Pancreatic cysts are common in adults but rarely seen in children. Out of those seen in children, the majority are pseudocysts. This article presents a unique case of a child diagnosed with a true congenital pancreatic cyst which was ultimately excised completely.
Pancreatic cysts are commonly found in adults, but extremely rare in infants and children. Cysts can be true cysts or pseudocysts. A true cyst has an epithelial lining which secretes fluid, whereas pseudocysts have a fibro-inflammatory lining . The fibro-inflammatory lining is made up of fibrous and granulation tissue but lacks an epithelium. In children, as compared to true pancreatic cysts, pseudocysts are more commonly seen .
During literature review, multiple articles were found on congenital pancreatic pseudocysts but very few on true congenital pancreatic cysts. This article reports a pediatric case of a true congenital pancreatic cyst.
A 13-year-old child presented to a tertiary care hospital with abdominal pain, nausea, and vomiting. The severity of the pain was recorded as 5/10 when mild and 8/10 when severe. He experienced nausea and vomiting after every meal.
On physical examination, the patient had normal vitals. An abdominal exam showed tenderness in the epigastric region but no visceromegaly, and bowel sounds were normal.
Previously, at the age of one year, he presented to a primary care hospital with episodic epigastric pain. An abdominal ultrasound was performed which showed two cystic structures in the left lumbar region. This was followed by a computed tomography (CT) scan at the time, which showed two cysts in the body and tail of the pancreas. The body and tail of the pancreas were not visualized separately. Stranding of adjacent peri-pancreatic soft tissue and minimal thickening of the adjacent duodenum were also seen. A diagnosis of congenital pancreatic cyst was established.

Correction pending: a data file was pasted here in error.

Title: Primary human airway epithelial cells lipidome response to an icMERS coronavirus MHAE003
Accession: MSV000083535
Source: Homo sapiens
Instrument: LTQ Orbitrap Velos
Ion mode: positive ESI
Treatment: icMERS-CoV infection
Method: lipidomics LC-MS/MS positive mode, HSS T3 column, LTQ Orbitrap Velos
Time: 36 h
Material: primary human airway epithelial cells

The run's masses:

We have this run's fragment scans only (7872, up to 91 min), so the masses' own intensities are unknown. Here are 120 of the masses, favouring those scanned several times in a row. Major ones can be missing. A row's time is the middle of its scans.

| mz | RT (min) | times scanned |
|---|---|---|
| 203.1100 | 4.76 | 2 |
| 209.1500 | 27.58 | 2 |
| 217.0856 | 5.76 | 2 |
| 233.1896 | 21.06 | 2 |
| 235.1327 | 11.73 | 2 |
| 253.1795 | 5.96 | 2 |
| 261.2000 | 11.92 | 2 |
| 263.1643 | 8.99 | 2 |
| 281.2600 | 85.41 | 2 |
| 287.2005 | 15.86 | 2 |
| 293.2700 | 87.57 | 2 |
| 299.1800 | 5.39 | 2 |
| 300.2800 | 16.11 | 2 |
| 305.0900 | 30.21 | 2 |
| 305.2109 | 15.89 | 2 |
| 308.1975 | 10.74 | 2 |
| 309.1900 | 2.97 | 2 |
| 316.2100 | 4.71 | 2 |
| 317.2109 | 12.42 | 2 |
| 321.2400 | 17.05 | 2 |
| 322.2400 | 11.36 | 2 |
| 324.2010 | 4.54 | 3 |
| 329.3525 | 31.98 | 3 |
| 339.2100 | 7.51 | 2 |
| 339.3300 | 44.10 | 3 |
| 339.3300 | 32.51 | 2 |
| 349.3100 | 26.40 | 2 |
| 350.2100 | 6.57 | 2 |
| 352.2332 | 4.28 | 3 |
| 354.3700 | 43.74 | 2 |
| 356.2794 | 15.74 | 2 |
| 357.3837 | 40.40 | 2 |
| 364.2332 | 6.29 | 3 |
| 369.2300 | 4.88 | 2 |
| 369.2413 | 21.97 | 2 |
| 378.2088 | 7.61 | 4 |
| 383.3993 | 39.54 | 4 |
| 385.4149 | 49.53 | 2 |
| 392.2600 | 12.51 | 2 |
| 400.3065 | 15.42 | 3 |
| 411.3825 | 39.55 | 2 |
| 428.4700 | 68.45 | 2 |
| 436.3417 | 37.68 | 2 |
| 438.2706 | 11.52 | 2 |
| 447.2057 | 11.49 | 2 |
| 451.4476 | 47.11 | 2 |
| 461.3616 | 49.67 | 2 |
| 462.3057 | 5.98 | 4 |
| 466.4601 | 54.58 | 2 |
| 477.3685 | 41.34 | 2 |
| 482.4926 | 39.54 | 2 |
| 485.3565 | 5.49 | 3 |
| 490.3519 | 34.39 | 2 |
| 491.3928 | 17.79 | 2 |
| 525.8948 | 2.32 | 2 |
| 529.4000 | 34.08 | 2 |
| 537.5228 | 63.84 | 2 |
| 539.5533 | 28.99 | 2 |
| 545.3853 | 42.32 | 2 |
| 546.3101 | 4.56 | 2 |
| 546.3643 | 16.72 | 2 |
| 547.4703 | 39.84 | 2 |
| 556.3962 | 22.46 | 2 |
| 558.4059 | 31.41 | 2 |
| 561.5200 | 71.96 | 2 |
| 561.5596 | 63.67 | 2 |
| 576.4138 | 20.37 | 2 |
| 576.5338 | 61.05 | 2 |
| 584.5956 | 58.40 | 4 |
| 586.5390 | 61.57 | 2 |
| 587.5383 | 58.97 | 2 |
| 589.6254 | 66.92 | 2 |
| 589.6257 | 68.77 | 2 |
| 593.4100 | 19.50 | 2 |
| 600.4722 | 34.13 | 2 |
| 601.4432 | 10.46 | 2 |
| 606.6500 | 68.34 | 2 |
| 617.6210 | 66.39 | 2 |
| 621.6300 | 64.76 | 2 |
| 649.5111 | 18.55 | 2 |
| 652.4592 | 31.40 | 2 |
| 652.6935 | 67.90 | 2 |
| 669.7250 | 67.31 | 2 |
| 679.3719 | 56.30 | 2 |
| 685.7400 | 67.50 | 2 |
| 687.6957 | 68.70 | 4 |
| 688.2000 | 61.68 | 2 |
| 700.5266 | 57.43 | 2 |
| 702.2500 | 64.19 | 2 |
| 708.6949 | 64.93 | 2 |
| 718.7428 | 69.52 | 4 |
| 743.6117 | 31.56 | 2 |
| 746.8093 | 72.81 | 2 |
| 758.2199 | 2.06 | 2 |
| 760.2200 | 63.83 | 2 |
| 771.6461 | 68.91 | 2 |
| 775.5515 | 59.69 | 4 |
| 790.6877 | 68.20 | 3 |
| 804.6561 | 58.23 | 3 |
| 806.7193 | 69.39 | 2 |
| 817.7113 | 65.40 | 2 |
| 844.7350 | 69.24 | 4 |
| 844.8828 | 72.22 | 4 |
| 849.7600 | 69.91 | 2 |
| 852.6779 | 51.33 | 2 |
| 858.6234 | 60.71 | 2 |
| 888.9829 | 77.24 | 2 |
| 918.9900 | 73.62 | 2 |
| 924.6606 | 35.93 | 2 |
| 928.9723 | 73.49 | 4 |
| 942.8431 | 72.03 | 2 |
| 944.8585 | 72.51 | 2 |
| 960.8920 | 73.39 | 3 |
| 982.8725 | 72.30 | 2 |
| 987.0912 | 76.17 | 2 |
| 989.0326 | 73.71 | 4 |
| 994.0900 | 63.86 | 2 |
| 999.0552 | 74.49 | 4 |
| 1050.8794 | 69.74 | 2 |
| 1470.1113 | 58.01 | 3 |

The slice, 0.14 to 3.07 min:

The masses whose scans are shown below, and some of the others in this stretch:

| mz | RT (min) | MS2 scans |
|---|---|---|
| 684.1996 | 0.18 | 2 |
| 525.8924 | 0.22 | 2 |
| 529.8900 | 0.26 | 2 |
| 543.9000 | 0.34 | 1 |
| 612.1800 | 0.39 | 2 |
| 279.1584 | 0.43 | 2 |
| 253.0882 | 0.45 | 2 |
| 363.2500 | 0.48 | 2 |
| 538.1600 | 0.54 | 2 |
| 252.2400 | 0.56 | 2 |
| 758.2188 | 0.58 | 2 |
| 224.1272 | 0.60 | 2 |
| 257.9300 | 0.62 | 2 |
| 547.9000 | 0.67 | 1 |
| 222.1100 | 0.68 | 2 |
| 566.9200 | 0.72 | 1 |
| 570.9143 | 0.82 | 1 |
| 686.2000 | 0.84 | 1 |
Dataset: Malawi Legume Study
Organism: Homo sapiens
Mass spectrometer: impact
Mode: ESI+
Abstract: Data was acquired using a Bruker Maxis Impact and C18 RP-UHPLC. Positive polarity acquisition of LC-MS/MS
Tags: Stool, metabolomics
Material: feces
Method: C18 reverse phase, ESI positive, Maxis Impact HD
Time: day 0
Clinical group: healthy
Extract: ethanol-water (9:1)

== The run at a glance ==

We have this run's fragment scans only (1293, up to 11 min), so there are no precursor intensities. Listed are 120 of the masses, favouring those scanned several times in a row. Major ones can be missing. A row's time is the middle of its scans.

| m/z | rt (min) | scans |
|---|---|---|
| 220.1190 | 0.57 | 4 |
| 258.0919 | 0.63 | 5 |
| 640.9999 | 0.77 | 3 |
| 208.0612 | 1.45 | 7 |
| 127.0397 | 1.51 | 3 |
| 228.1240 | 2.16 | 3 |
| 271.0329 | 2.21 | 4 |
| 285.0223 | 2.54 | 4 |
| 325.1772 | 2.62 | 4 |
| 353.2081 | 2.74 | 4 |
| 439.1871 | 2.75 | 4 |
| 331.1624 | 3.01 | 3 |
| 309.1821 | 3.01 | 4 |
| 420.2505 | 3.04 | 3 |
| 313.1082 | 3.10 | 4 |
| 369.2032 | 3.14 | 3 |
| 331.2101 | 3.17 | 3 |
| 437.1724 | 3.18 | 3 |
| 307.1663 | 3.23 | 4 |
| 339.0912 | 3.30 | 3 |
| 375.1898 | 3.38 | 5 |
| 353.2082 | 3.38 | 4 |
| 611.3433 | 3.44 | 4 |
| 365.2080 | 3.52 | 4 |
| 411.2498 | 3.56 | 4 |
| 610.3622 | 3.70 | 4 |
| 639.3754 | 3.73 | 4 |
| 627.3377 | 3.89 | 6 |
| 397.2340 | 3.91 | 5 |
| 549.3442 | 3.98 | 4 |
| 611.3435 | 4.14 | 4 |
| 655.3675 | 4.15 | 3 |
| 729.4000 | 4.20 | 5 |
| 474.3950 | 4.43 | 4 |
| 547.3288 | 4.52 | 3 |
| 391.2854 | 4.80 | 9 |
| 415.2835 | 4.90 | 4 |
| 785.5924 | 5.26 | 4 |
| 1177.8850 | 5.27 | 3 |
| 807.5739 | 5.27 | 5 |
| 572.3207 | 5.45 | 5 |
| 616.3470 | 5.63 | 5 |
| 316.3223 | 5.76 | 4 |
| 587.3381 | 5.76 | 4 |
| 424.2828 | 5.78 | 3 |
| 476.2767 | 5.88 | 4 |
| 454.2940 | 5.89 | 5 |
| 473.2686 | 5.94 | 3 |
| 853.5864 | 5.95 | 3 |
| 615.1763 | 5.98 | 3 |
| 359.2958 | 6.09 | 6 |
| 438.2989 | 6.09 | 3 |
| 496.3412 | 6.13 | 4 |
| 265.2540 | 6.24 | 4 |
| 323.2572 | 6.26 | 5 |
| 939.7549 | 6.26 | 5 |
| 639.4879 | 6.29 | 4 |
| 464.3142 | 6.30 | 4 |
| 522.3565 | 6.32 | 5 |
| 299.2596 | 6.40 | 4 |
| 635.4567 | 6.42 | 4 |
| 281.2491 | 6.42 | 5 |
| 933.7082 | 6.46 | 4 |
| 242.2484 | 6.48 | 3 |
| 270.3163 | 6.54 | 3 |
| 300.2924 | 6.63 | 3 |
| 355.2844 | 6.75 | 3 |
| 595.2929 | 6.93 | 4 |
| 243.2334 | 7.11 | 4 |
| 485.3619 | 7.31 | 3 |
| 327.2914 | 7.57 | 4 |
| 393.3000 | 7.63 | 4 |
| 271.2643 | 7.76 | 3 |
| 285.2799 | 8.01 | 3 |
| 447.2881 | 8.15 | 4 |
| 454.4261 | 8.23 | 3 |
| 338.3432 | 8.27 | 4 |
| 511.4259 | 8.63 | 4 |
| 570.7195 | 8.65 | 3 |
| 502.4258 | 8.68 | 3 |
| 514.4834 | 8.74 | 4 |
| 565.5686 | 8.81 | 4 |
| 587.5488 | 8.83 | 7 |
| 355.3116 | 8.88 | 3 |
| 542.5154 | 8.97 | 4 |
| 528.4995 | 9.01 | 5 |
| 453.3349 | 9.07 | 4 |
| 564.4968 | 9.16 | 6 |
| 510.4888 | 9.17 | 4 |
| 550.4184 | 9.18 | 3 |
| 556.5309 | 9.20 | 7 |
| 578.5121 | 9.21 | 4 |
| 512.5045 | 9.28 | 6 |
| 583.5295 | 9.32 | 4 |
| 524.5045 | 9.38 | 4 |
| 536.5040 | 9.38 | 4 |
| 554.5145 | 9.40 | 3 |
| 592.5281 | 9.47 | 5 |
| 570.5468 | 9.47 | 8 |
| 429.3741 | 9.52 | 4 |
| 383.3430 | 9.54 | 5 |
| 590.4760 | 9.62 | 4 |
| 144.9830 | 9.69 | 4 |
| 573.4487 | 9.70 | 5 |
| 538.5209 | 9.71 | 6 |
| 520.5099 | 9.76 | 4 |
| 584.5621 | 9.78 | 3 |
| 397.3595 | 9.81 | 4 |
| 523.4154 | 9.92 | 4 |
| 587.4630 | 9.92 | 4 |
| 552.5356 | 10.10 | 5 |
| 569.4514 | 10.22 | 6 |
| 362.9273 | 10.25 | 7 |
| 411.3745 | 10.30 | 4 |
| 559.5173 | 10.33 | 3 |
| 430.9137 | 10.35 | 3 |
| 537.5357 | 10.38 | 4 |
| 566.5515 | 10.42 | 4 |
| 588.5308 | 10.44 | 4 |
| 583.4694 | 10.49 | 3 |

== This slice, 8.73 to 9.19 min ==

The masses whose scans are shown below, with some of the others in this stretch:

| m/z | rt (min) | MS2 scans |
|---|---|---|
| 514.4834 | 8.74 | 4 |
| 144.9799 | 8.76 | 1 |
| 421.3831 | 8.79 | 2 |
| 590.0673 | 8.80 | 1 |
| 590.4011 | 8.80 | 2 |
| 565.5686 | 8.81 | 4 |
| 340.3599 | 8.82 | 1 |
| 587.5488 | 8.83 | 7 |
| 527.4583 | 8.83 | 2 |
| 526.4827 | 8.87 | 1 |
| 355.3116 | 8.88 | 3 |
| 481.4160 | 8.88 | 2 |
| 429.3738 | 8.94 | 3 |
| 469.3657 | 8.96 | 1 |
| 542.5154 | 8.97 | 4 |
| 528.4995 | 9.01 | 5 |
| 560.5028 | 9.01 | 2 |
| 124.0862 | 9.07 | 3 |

In the tertiary care hospital, the child was investigated further. Peripheral blood count revealed a white cell count of 12600/micro litre, with slightly raised lymphocytes (49%). The red cell indices were partially low (mean corpuscular volume (MCV) = 76.1 femto litre, mean corpuscular hemoglobin (MCH) = 25.1 picogram) but hemoglobin was in the normal range. The rest of the routine lab tests were normal.
A CT scan was repeated in the tertiary care hospital. It showed a bi-lobed soft tissue density lesion measuring 7.2 × 5.8 × 2.8 cm (cranio-caudal×transverse×antero-posterior (CC×TR×AP)), located between the stomach and the pancreas. It was seen to be inseparable from the pancreas and projecting into the mesentery. Mild hepatomegaly was also reported (Figure 1). This CT scan report confirmed the diagnosis of a pancreatic cyst.
Given the patient's worsening symptoms of severe pain, nausea, and vomiting, and the CT findings, it was decided to proceed with an exploratory laparotomy. The cyst was excised successfully and a sample was sent for histopathology. Post-surgery, the patient remained stable and was discharged after a few days.
The histopathology report confirmed a true congenital pancreatic cyst. Grossly, the specimen consisted of a cystic structure measuring 8.0 × 3.5 × 3.5 cm. Opening the outer surface revealed a bi-lobed cyst separated by fibrous septae. It contained a thick brown material. Microscopically, the cyst walls were seen to be lined by respiratory epithelium with areas of squamous metaplasia (Figures 2-3). Certain sections also had areas of gastric epithelial lining with the underlying stroma showing irregularly arranged smooth muscle layer (Figure 4). There was no evidence of malignancy in the sample examined.
Pancreatic cysts are extremely rare in the pediatric population . Until the 1970s, cystic lesions of the pancreas were classified as either mucinous or serous neoplasms. However, in the 1980s, due to the introduction of new imaging techniques, multiple new entities of pancreatic cysts were revealed . Currently, pancreatic cysts are majorly subdivided into the following categories: congenital, retention, duplication, pseudocysts, neoplastic, and parasitic cysts. True congenital cysts are the rarest among these .